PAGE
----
Besides this, there is another reason why Free Cash Flows are a better metric to use. And that is the tradeoff between growth and margin based on marketing expenses is used to lower margins and increase growth. Also, the Free Cash Flows of a SaaS business exclude even the marketing expenses. This makes it an even more reliable metric to use.

Key Rule of 40 SaaS Multiples

EV/Revenue and EV/Gross Profit are the key multiples that SaaS businesses use to compare the value of their business with the company value calculated using Rule of 40 indicators. Out of the two valuation multiples, the most widely used and generally accepted multiple is the EV/Revenue multiple.

This is because the revenues of a SaaS business are less vulnerable to accounting adjustments as compared to the Gross Profit. Therefore, it is wise to use EV/Revenue multiple over EV/Gross Profit to determine the value of a SaaS business.

Thus, SaaS businesses combine the Rule of 40 indicators and valuation multiples to compare their company valuation with the valuation calculated using market multiples. The combination of the Rule of 40 indicators and valuation multiple that gives the strongest relation is Revenue Growth + FCF as a percentage of revenue in combination with the TEV/Revenue multiple.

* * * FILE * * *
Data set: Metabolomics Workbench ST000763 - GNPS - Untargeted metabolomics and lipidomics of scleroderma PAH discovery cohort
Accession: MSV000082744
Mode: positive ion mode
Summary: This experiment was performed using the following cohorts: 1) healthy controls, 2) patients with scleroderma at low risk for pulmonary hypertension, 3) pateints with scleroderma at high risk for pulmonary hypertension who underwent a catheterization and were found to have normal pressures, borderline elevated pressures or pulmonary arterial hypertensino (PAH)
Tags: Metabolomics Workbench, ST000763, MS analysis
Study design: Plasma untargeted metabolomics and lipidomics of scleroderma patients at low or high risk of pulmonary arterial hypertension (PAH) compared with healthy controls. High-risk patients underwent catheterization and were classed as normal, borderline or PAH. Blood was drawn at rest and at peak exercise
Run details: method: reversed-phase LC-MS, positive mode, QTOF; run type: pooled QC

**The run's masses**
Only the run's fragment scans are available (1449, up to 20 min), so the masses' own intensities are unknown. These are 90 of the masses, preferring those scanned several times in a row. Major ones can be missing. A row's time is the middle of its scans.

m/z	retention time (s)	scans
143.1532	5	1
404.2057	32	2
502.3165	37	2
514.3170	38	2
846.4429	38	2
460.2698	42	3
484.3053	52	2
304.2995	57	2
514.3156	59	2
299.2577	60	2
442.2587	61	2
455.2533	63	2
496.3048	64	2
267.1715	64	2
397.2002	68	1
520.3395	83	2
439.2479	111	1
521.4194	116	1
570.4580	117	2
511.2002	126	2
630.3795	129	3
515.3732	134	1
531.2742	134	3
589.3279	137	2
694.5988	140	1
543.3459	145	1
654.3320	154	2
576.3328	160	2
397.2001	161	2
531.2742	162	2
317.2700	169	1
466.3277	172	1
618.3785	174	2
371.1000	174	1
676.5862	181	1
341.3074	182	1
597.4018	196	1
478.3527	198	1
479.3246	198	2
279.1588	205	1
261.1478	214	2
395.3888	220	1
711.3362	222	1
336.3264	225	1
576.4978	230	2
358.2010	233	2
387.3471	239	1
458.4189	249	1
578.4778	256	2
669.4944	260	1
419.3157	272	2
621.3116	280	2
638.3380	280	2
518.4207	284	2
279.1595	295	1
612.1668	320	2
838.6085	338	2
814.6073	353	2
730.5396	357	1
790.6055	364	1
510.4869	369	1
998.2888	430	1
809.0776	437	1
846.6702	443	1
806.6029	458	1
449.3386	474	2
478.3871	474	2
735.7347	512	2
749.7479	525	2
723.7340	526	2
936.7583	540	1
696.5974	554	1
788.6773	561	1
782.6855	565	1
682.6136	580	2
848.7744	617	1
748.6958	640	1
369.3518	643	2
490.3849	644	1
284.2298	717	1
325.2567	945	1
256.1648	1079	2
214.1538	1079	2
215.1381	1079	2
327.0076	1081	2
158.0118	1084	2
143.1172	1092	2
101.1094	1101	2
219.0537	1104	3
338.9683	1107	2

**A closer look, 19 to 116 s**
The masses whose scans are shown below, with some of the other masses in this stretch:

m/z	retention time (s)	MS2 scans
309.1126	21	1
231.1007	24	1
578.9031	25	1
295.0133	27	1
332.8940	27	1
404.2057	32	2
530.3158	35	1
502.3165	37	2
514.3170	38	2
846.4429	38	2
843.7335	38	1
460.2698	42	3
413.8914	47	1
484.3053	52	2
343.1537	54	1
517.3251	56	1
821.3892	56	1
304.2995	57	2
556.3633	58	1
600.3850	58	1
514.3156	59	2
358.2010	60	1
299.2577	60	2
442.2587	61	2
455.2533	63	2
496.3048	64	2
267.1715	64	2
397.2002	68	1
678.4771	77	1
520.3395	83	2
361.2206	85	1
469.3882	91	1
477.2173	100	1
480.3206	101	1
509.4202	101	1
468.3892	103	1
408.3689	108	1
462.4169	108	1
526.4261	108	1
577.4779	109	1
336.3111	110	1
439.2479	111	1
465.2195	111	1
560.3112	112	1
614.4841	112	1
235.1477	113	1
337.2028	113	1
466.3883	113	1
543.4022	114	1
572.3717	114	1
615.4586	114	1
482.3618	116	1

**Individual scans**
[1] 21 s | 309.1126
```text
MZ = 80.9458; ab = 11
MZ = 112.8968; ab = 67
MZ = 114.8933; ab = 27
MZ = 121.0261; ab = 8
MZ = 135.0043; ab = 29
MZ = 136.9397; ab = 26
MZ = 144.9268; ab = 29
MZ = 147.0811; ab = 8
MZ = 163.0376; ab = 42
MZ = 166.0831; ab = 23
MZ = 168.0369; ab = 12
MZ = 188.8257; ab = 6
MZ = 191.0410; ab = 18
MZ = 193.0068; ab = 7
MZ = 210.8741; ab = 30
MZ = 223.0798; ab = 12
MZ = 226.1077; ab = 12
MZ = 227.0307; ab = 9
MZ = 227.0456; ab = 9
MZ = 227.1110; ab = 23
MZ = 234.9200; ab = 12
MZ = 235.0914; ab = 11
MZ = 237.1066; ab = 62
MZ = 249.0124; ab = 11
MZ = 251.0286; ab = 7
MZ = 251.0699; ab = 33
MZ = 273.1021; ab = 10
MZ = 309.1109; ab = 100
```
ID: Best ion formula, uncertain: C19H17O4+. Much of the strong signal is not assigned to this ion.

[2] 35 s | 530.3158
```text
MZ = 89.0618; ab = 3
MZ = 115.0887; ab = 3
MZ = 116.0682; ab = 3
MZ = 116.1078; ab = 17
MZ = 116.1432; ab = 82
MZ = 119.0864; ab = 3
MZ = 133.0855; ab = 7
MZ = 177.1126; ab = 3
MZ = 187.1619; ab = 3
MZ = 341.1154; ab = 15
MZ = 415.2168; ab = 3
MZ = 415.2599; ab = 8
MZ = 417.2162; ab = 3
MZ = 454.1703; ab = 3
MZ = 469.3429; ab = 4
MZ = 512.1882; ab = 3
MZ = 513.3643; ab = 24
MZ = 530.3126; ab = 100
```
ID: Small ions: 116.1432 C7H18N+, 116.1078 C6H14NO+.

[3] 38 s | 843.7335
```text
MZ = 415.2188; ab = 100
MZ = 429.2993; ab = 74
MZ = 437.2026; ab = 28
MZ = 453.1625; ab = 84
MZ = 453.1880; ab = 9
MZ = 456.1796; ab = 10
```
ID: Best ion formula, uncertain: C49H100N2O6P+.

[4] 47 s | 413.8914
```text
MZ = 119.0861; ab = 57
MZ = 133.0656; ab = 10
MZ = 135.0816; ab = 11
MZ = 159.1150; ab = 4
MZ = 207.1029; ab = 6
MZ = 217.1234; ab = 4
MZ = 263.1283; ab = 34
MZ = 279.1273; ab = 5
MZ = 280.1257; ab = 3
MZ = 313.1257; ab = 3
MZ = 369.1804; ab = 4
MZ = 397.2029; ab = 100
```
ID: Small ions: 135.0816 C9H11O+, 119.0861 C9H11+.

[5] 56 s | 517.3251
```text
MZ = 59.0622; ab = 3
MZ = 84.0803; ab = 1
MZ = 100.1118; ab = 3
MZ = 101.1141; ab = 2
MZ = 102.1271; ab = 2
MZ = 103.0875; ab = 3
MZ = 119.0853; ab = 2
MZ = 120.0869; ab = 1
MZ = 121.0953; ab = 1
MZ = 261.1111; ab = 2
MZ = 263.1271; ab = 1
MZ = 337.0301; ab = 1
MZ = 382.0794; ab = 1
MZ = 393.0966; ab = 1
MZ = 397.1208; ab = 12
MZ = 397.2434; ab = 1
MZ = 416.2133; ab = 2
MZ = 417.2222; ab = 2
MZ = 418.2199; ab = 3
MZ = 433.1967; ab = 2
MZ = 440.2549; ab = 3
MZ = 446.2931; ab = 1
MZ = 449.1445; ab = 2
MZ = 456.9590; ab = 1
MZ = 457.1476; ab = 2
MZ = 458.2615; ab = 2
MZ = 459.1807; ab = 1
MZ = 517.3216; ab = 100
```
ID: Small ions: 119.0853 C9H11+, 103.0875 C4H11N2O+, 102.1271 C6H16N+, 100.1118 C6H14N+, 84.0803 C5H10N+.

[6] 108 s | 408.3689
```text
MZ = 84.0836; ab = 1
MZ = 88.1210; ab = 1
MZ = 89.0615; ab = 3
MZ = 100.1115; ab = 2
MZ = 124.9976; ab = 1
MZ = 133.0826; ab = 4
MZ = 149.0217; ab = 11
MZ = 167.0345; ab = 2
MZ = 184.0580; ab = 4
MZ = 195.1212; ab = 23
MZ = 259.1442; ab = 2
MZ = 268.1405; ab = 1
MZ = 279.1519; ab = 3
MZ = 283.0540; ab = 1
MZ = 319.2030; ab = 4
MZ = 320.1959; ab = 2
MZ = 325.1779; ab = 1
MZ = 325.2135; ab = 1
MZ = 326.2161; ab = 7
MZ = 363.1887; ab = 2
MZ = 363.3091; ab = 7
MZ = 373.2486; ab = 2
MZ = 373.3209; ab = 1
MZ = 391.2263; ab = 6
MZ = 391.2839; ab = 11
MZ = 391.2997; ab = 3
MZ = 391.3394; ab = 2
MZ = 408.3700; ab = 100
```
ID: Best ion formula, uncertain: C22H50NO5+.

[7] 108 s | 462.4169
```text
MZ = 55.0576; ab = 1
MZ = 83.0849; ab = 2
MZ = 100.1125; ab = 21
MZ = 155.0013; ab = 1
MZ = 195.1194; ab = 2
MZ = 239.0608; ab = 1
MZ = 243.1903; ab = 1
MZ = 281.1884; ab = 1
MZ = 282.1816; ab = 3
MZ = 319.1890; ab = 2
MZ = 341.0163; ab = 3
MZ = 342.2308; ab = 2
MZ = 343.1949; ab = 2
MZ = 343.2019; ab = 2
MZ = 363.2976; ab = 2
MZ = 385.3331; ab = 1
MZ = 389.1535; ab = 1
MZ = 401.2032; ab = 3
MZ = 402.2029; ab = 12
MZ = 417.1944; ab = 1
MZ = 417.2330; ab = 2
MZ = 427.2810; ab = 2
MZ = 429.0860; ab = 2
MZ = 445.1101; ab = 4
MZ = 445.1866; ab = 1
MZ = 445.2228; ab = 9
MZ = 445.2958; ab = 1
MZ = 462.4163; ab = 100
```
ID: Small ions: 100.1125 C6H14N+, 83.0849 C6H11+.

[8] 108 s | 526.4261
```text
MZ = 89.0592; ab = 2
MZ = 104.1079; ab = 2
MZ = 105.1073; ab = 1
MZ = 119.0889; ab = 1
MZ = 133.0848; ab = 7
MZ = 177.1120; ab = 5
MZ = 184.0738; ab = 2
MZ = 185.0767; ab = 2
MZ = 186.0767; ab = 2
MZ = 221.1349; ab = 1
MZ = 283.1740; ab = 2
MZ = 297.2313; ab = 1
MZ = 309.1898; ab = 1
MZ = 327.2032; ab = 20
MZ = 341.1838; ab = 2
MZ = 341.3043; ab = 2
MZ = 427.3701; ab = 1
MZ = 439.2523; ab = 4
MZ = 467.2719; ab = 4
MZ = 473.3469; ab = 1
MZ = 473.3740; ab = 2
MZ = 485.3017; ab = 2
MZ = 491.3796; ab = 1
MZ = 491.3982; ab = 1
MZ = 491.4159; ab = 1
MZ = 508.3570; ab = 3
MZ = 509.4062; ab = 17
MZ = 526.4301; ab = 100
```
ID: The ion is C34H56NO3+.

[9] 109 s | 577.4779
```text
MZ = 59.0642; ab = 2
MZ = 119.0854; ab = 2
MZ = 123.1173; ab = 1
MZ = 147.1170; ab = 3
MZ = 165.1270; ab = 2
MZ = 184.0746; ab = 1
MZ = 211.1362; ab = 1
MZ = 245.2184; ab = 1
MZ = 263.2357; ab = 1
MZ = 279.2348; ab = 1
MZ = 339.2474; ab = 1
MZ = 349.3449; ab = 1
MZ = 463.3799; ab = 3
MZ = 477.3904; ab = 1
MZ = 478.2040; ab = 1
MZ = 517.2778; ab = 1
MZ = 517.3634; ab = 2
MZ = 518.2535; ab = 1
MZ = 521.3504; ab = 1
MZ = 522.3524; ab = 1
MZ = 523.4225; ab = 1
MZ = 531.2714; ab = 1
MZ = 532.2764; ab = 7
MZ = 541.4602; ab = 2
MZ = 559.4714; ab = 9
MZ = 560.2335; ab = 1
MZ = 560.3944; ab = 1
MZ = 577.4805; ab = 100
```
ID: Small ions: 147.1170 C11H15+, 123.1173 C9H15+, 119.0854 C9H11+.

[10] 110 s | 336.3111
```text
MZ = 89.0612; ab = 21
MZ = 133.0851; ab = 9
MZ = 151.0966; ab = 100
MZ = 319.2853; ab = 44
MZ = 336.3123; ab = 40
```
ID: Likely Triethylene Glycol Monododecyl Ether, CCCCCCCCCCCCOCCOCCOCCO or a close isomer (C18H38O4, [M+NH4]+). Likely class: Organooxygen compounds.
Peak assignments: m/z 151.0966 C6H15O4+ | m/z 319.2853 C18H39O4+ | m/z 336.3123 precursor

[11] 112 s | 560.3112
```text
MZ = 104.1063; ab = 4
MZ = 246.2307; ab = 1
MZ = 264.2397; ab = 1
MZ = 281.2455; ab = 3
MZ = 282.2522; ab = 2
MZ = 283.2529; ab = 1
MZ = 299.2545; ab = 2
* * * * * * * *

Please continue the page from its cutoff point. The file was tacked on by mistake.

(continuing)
Rule of 40 SaaS Calculation

It’s easy to value a stable, money-making business preparing regular accounting statements, having a stable history, and a number of comparable firms. However, it is quite challenging to value young companies that are in the early phase of their life cycle. 

Revenue Growth Rate

The Generally Accepted Accounting Principles (GAAP) have clear definitions with regard to revenue. Thus, a SaaS business can use its most recent income statements and calculate the changes in annual revenues.

There are different ways to measure growth rate. But the most commonly used method is year-over-year growth % based on revenue calculated as per GAAP guidelines. Note that revenue determined using GAAP guidelines offers the most consistent basis for comparison, especially for mature SaaS businesses.

Early-stage SaaS businesses have to consider the Monthly Recurring Revenue (MRR) or Annual Recurring Revenue (ARR) growth. These revenue-based financial metrics are the most appropriate when calculating the Rule of 40 number.

Note that in the case of early-stage SaaS businesses, the MRR and ARR recognized in the financial statements is not as consistent as the revenue recognized using GAAP guidelines. 

MRR is a growth metric that enables SaaS or subscription-based companies to forecast their expected revenue for a given month. In other words, it is a measure of how much revenue a business generates from the subscription payments that subscribers or customers pay each month.

Likewise, Annual Recurring Revenue (ARR) is a key performance revenue-based metric that measures the amount of recurring revenue to be collected by a SaaS business over a period of one year. In other words, it measures the annual run rate of recurring revenue from the current install base. 

Profitability Margin